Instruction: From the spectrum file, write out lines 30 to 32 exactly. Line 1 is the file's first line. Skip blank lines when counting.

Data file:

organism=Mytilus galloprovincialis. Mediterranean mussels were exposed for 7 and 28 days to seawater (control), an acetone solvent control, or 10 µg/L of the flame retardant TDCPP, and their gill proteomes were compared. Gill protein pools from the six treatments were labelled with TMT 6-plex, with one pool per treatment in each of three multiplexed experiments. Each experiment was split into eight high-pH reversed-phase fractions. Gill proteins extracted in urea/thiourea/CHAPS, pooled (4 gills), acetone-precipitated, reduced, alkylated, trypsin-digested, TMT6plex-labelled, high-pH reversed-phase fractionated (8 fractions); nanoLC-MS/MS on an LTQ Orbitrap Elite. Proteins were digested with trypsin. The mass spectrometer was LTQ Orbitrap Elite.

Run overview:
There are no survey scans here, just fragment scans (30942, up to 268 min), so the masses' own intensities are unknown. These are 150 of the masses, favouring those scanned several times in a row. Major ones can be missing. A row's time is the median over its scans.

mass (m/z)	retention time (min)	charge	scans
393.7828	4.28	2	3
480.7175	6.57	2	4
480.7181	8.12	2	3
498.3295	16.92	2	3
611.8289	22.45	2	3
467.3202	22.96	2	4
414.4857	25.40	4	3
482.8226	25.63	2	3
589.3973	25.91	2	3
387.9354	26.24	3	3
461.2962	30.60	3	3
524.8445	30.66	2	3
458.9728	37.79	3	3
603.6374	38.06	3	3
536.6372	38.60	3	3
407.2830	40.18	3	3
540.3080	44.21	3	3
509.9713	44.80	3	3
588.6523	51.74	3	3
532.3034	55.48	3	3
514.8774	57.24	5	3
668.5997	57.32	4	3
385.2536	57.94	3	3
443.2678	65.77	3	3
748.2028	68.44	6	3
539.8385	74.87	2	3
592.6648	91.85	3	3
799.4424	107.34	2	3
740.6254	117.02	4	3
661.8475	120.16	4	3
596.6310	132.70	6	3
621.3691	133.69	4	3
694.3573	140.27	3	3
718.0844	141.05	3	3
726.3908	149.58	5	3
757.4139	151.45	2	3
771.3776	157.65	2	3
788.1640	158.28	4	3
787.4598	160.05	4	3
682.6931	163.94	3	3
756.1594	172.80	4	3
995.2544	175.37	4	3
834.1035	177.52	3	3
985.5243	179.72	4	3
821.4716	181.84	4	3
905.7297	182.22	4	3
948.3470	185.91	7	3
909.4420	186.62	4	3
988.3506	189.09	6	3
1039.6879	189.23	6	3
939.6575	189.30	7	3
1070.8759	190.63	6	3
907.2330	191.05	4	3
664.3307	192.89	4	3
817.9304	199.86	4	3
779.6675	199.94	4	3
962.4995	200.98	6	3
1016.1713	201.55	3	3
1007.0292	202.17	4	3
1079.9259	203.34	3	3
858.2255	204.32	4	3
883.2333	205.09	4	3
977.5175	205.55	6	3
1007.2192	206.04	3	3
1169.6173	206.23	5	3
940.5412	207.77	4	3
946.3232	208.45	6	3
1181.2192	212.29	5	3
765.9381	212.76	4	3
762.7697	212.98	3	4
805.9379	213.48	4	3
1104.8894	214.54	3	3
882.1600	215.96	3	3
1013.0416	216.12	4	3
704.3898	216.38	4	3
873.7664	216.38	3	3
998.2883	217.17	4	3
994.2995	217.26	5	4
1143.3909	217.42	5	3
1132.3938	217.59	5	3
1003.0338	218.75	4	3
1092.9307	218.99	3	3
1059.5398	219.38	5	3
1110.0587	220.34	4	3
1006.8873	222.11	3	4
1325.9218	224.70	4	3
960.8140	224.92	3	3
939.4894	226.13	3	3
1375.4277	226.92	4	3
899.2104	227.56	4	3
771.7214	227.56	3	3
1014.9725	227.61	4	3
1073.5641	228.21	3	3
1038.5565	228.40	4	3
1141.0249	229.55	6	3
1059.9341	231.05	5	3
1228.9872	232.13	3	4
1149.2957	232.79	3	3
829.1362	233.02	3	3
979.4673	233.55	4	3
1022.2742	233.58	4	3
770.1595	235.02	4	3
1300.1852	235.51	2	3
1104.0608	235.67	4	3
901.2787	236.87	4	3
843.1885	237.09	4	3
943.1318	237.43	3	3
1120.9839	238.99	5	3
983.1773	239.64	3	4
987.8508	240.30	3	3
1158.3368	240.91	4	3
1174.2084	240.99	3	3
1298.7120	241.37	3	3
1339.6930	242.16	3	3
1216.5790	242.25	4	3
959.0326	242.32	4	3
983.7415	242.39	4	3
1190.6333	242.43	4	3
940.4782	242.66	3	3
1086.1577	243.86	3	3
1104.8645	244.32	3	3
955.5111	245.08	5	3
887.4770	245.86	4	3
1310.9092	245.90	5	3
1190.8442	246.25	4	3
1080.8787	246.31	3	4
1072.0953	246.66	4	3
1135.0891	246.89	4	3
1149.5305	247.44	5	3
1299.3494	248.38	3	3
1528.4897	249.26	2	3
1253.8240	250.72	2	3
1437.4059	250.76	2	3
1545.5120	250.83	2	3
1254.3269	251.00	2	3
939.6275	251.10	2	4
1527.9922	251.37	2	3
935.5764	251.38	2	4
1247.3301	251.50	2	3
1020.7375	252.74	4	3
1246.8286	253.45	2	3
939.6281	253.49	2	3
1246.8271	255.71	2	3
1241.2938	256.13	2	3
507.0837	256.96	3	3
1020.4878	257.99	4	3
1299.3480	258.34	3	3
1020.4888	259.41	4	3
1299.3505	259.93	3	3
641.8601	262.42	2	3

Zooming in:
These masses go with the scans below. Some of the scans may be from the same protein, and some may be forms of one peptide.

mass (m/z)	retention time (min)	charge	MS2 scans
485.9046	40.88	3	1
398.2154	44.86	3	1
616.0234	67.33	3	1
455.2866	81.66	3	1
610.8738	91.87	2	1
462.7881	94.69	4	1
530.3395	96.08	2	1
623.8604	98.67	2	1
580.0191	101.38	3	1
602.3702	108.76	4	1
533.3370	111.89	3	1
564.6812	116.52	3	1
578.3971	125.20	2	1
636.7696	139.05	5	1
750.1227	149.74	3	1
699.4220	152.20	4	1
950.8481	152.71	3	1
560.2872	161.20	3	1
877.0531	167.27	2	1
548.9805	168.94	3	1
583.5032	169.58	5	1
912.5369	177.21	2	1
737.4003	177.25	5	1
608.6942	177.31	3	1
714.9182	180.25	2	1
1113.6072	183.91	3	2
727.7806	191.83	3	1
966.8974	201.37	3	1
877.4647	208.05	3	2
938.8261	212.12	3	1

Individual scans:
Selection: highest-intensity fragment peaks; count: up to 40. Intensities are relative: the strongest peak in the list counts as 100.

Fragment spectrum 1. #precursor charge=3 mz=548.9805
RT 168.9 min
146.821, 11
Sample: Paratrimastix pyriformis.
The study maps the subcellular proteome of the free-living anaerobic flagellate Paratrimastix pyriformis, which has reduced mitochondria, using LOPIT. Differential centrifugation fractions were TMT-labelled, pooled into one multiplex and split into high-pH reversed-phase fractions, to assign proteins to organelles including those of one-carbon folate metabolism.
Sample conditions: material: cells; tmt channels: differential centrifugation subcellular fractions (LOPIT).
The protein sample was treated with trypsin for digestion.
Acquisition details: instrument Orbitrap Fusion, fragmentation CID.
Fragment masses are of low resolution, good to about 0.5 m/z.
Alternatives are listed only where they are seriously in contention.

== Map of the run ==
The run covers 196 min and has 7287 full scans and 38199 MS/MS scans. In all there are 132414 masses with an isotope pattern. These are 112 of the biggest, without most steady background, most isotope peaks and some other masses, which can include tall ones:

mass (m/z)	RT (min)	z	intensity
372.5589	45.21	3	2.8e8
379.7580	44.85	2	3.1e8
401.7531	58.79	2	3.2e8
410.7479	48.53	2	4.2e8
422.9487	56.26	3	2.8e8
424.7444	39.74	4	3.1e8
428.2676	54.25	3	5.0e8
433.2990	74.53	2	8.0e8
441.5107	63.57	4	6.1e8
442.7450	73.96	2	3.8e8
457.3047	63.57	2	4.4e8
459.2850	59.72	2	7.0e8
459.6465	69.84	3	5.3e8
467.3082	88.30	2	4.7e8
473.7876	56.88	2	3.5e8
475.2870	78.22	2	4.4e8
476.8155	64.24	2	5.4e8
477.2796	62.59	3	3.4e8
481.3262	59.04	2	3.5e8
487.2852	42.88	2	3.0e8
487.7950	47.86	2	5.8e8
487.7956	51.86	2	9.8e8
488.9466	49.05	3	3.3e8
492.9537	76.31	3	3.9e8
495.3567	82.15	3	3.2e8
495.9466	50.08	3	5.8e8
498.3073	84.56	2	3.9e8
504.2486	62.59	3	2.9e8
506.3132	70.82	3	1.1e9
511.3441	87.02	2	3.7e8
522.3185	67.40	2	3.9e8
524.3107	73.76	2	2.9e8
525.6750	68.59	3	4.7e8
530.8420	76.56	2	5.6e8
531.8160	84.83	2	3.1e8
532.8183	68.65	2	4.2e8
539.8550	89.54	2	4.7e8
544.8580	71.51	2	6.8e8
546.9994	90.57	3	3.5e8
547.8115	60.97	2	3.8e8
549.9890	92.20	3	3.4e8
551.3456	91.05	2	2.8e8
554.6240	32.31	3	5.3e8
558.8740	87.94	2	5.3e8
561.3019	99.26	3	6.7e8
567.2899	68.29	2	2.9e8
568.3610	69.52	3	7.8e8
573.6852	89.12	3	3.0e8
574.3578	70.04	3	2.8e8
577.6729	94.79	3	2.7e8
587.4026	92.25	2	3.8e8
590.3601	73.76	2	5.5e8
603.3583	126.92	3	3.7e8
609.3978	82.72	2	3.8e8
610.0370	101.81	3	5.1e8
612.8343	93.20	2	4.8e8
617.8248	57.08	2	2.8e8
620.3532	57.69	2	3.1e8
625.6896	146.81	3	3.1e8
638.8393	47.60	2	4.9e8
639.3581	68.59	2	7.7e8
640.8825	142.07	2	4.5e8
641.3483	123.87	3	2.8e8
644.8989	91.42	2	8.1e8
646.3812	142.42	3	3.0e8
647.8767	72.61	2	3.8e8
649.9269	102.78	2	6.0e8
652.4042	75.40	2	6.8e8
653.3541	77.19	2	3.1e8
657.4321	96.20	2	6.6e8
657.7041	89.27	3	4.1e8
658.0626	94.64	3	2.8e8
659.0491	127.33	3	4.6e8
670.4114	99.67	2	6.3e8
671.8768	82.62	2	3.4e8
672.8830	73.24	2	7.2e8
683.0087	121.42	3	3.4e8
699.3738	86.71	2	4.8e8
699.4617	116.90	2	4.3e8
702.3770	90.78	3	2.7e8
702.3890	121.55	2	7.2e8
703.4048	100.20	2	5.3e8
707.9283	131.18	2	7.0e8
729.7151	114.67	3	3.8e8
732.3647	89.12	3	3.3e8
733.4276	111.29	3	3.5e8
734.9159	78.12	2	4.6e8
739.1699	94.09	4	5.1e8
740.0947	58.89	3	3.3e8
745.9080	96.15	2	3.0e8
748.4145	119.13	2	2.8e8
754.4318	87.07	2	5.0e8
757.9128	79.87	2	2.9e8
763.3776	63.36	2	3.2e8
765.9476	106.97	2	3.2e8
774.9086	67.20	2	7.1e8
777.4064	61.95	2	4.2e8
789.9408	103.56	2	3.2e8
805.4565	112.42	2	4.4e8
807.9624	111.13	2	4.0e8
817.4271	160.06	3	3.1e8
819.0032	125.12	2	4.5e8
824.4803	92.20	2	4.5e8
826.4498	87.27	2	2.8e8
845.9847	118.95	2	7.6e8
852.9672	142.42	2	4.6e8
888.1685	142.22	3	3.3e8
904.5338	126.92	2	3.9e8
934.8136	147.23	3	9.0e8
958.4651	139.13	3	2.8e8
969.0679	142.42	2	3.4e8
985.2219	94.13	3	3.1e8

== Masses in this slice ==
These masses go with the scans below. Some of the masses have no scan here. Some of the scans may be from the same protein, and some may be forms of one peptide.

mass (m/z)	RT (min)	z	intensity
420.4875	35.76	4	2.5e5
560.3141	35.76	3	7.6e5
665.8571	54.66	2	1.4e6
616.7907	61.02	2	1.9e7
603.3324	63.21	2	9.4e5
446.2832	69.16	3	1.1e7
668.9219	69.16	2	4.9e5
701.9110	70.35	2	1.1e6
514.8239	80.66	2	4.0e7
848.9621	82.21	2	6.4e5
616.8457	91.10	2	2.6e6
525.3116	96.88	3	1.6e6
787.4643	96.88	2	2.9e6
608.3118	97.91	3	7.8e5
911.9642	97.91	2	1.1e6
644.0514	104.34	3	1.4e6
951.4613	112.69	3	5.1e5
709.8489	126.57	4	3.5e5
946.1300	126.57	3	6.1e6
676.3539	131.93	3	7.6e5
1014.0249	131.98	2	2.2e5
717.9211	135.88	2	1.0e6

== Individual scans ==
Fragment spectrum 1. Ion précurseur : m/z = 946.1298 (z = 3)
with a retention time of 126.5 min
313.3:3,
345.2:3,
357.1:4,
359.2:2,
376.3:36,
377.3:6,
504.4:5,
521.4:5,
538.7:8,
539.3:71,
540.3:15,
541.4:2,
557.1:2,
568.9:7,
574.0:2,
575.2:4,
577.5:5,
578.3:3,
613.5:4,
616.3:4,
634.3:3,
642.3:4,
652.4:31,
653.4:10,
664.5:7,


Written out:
539.8385	74.87	2	3
592.6648	91.85	3	3
799.4424	107.34	2	3